Are all lactic acid bacteria the same?
There are two main types of lactic acid bacteria (LAB), homofermentative and heterofermentative.
Homofermentative LAB convert crop sugars mainly to lactic acid which is the strongest type of acid produced during a silage fermentation. Energy and dry matter losses are minimal. The most common homofermentative LAB species found in silage inoculants are Lactobacillus plantarum, Pediococcus pentosaceus, Pediococcus acidilactici and Enterococcus faecium.
Heterofermentative LAB convert crop sugars to a mixture of end products, including acetic acid, a weaker acid than lactic, and ethanol which will not aid acidification. Carbon dioxide is also produced and represents a DM and energy loss. The rate of acidification is significantly slower.
The numbers of LAB on growing crops can be quite low and the majority are generally heterofermenters. Some of the homofermenters found grow well initially while the crop pH is still high but their growth rapidly becomes inhibited as the pH falls, eg Enterococci. This is why inoculation with high numbers of specially selected strains of LAB can lead to a much faster fermentation.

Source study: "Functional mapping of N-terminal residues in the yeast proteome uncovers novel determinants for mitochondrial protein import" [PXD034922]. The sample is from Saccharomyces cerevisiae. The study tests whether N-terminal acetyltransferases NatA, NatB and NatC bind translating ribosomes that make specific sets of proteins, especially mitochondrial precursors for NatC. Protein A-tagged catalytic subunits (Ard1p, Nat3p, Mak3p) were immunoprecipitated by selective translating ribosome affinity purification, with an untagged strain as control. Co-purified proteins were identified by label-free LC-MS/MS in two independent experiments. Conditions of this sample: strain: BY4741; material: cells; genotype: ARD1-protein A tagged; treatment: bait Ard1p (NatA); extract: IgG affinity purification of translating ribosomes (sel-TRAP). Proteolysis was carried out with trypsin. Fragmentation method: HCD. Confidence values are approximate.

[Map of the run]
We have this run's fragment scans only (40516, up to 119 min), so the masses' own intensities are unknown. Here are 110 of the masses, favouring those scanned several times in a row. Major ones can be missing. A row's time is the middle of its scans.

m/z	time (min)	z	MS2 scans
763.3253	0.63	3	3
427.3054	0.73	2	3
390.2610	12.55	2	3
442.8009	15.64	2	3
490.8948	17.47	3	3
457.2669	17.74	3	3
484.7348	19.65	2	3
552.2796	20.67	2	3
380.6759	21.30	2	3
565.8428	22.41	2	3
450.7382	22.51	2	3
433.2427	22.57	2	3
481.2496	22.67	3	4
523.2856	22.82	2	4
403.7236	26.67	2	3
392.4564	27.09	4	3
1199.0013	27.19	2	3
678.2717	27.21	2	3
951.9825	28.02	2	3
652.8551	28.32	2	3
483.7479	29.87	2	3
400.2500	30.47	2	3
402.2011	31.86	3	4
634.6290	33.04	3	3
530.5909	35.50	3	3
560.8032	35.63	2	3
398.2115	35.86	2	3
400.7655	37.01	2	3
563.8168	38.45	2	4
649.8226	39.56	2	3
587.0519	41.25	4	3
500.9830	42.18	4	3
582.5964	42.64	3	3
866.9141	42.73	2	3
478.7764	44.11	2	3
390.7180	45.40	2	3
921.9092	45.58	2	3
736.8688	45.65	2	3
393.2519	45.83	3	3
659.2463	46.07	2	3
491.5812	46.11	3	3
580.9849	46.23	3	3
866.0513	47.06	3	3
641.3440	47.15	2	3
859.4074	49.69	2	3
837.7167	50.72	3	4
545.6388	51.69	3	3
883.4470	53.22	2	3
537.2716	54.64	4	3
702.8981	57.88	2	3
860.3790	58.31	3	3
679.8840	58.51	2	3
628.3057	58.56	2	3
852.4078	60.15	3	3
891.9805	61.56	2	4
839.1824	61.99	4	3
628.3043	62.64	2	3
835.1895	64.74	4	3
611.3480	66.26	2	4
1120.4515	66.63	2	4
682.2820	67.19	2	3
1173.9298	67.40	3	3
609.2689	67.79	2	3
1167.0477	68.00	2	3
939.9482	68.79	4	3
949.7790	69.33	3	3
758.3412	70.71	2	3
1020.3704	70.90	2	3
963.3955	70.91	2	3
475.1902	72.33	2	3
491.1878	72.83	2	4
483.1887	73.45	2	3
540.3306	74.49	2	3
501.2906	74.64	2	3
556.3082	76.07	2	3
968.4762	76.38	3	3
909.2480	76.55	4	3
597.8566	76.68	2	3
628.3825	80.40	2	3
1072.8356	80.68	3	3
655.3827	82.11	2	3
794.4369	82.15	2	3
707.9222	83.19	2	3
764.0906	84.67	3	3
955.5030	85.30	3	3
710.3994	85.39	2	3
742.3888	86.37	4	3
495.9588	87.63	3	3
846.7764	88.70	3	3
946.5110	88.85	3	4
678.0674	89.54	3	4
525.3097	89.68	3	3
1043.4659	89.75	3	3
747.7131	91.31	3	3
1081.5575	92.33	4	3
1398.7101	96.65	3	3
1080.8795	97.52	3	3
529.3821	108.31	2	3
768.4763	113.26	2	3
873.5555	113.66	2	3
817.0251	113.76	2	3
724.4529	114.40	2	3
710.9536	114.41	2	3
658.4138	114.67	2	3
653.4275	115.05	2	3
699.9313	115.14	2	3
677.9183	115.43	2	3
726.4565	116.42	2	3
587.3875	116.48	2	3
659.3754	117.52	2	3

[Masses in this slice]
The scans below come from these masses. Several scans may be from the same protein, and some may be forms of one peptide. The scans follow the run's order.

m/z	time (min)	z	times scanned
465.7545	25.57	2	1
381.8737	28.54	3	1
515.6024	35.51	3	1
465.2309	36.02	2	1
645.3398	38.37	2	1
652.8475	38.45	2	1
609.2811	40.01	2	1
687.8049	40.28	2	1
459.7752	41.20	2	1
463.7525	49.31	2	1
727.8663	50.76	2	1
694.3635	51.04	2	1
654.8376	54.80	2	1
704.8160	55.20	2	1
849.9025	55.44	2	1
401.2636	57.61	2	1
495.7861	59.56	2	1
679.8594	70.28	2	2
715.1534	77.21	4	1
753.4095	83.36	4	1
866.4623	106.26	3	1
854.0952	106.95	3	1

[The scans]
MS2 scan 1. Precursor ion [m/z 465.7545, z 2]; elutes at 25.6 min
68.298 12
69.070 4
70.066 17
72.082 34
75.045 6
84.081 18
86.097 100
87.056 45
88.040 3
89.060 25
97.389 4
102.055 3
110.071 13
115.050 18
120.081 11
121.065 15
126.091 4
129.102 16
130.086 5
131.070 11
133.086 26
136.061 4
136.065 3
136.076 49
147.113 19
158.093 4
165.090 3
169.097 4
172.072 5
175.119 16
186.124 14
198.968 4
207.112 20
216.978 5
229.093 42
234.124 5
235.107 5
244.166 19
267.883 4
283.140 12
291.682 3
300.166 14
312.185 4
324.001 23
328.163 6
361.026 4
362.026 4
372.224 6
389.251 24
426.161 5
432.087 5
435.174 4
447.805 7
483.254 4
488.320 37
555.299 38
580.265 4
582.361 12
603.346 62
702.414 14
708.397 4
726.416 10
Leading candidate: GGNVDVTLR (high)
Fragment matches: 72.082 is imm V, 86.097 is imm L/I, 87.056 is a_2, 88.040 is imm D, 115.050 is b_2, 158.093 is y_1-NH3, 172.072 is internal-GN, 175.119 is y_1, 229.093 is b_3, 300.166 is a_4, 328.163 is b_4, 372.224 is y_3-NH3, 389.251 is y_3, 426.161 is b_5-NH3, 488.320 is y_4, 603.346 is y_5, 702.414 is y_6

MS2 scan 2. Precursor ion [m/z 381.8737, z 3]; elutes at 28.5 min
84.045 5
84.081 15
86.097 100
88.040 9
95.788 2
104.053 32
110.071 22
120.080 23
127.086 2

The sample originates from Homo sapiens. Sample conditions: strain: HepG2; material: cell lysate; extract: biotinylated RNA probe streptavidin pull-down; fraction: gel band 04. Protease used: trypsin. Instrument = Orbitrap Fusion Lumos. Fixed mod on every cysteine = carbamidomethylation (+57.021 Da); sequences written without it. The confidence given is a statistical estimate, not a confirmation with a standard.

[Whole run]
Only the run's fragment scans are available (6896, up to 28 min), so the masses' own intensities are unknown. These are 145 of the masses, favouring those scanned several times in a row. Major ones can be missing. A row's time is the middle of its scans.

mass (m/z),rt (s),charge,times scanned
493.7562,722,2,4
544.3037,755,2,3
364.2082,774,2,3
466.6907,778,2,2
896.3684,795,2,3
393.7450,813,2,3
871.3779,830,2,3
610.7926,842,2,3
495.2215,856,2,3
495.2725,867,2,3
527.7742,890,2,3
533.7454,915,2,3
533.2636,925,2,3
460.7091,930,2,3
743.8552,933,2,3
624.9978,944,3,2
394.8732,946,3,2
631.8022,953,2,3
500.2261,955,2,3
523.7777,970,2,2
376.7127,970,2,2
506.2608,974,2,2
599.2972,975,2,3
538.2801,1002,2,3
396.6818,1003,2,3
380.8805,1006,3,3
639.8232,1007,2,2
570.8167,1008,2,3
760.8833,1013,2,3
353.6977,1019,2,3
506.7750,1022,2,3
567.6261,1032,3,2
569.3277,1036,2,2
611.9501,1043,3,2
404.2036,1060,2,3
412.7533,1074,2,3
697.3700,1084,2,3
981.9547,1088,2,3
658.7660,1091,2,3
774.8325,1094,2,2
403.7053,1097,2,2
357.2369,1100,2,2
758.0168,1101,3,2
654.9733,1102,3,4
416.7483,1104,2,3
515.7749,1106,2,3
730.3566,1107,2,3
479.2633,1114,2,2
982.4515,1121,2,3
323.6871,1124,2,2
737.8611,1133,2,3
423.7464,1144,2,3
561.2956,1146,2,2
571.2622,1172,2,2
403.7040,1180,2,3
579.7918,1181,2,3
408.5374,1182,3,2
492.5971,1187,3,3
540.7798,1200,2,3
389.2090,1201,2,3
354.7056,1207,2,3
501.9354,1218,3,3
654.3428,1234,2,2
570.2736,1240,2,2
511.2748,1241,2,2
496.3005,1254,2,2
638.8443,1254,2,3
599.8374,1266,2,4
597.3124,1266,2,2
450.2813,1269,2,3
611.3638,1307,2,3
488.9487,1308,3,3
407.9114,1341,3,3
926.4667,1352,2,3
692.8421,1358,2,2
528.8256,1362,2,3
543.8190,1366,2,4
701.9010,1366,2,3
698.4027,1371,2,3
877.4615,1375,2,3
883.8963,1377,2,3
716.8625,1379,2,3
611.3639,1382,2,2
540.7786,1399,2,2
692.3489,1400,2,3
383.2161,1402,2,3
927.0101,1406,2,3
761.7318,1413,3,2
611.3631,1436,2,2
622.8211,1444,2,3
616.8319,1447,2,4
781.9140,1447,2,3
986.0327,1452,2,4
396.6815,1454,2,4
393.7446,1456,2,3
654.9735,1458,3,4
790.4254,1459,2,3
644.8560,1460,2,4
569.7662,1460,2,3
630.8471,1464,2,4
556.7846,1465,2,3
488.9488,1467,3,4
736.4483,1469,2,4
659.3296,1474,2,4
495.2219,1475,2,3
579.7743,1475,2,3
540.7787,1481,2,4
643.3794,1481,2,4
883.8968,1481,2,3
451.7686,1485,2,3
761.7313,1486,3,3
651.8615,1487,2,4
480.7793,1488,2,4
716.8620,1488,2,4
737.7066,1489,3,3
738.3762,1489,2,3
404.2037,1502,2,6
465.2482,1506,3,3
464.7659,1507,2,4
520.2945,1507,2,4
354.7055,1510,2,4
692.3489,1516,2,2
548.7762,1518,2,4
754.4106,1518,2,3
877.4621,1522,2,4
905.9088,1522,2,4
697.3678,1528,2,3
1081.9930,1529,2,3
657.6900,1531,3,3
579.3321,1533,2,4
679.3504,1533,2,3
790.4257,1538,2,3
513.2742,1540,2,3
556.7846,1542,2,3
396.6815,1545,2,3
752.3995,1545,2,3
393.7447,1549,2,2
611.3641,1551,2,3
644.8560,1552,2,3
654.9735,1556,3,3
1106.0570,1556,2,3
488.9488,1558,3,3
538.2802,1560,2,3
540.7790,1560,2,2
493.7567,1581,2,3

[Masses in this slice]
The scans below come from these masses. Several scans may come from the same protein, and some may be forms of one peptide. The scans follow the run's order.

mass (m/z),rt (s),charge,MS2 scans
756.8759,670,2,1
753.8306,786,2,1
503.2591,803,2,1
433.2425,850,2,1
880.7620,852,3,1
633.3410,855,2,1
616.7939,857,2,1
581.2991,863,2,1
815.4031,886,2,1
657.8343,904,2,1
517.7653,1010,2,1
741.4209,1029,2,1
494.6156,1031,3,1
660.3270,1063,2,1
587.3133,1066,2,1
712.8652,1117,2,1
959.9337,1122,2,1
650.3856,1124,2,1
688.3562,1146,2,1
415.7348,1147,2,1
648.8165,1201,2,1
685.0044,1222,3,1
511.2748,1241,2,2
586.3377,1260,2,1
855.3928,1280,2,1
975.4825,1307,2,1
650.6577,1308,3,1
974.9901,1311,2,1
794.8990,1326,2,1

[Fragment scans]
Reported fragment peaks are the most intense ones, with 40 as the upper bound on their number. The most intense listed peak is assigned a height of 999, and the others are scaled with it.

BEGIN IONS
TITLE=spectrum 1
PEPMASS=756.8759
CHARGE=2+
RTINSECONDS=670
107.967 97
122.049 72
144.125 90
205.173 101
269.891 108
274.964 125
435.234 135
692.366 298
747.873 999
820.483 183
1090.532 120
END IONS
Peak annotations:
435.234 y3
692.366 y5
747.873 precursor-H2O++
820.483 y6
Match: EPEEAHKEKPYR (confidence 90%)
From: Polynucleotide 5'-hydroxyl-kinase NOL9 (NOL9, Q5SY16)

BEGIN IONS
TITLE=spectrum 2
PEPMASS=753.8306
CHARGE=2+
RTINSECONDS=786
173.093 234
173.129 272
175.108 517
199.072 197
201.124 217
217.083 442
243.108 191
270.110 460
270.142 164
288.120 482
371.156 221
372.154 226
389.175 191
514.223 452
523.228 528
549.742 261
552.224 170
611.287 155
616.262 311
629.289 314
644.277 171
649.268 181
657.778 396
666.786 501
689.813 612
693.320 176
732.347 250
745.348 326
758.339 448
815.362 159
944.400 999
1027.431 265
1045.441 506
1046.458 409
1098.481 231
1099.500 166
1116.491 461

Although heterofermentative LAB are not desirable for the initial fermentation, one such species, Lactobacillus buchneri is now commonly being incorporated into inoculants aimed at reducing aerobic spoilage as it has the ability to convert lactic acid to acetic acid, an antifungal compound. It is not particularly active during the initial fermentation, the conversion of lactic acid only taking place after the initial fermentation has been completed.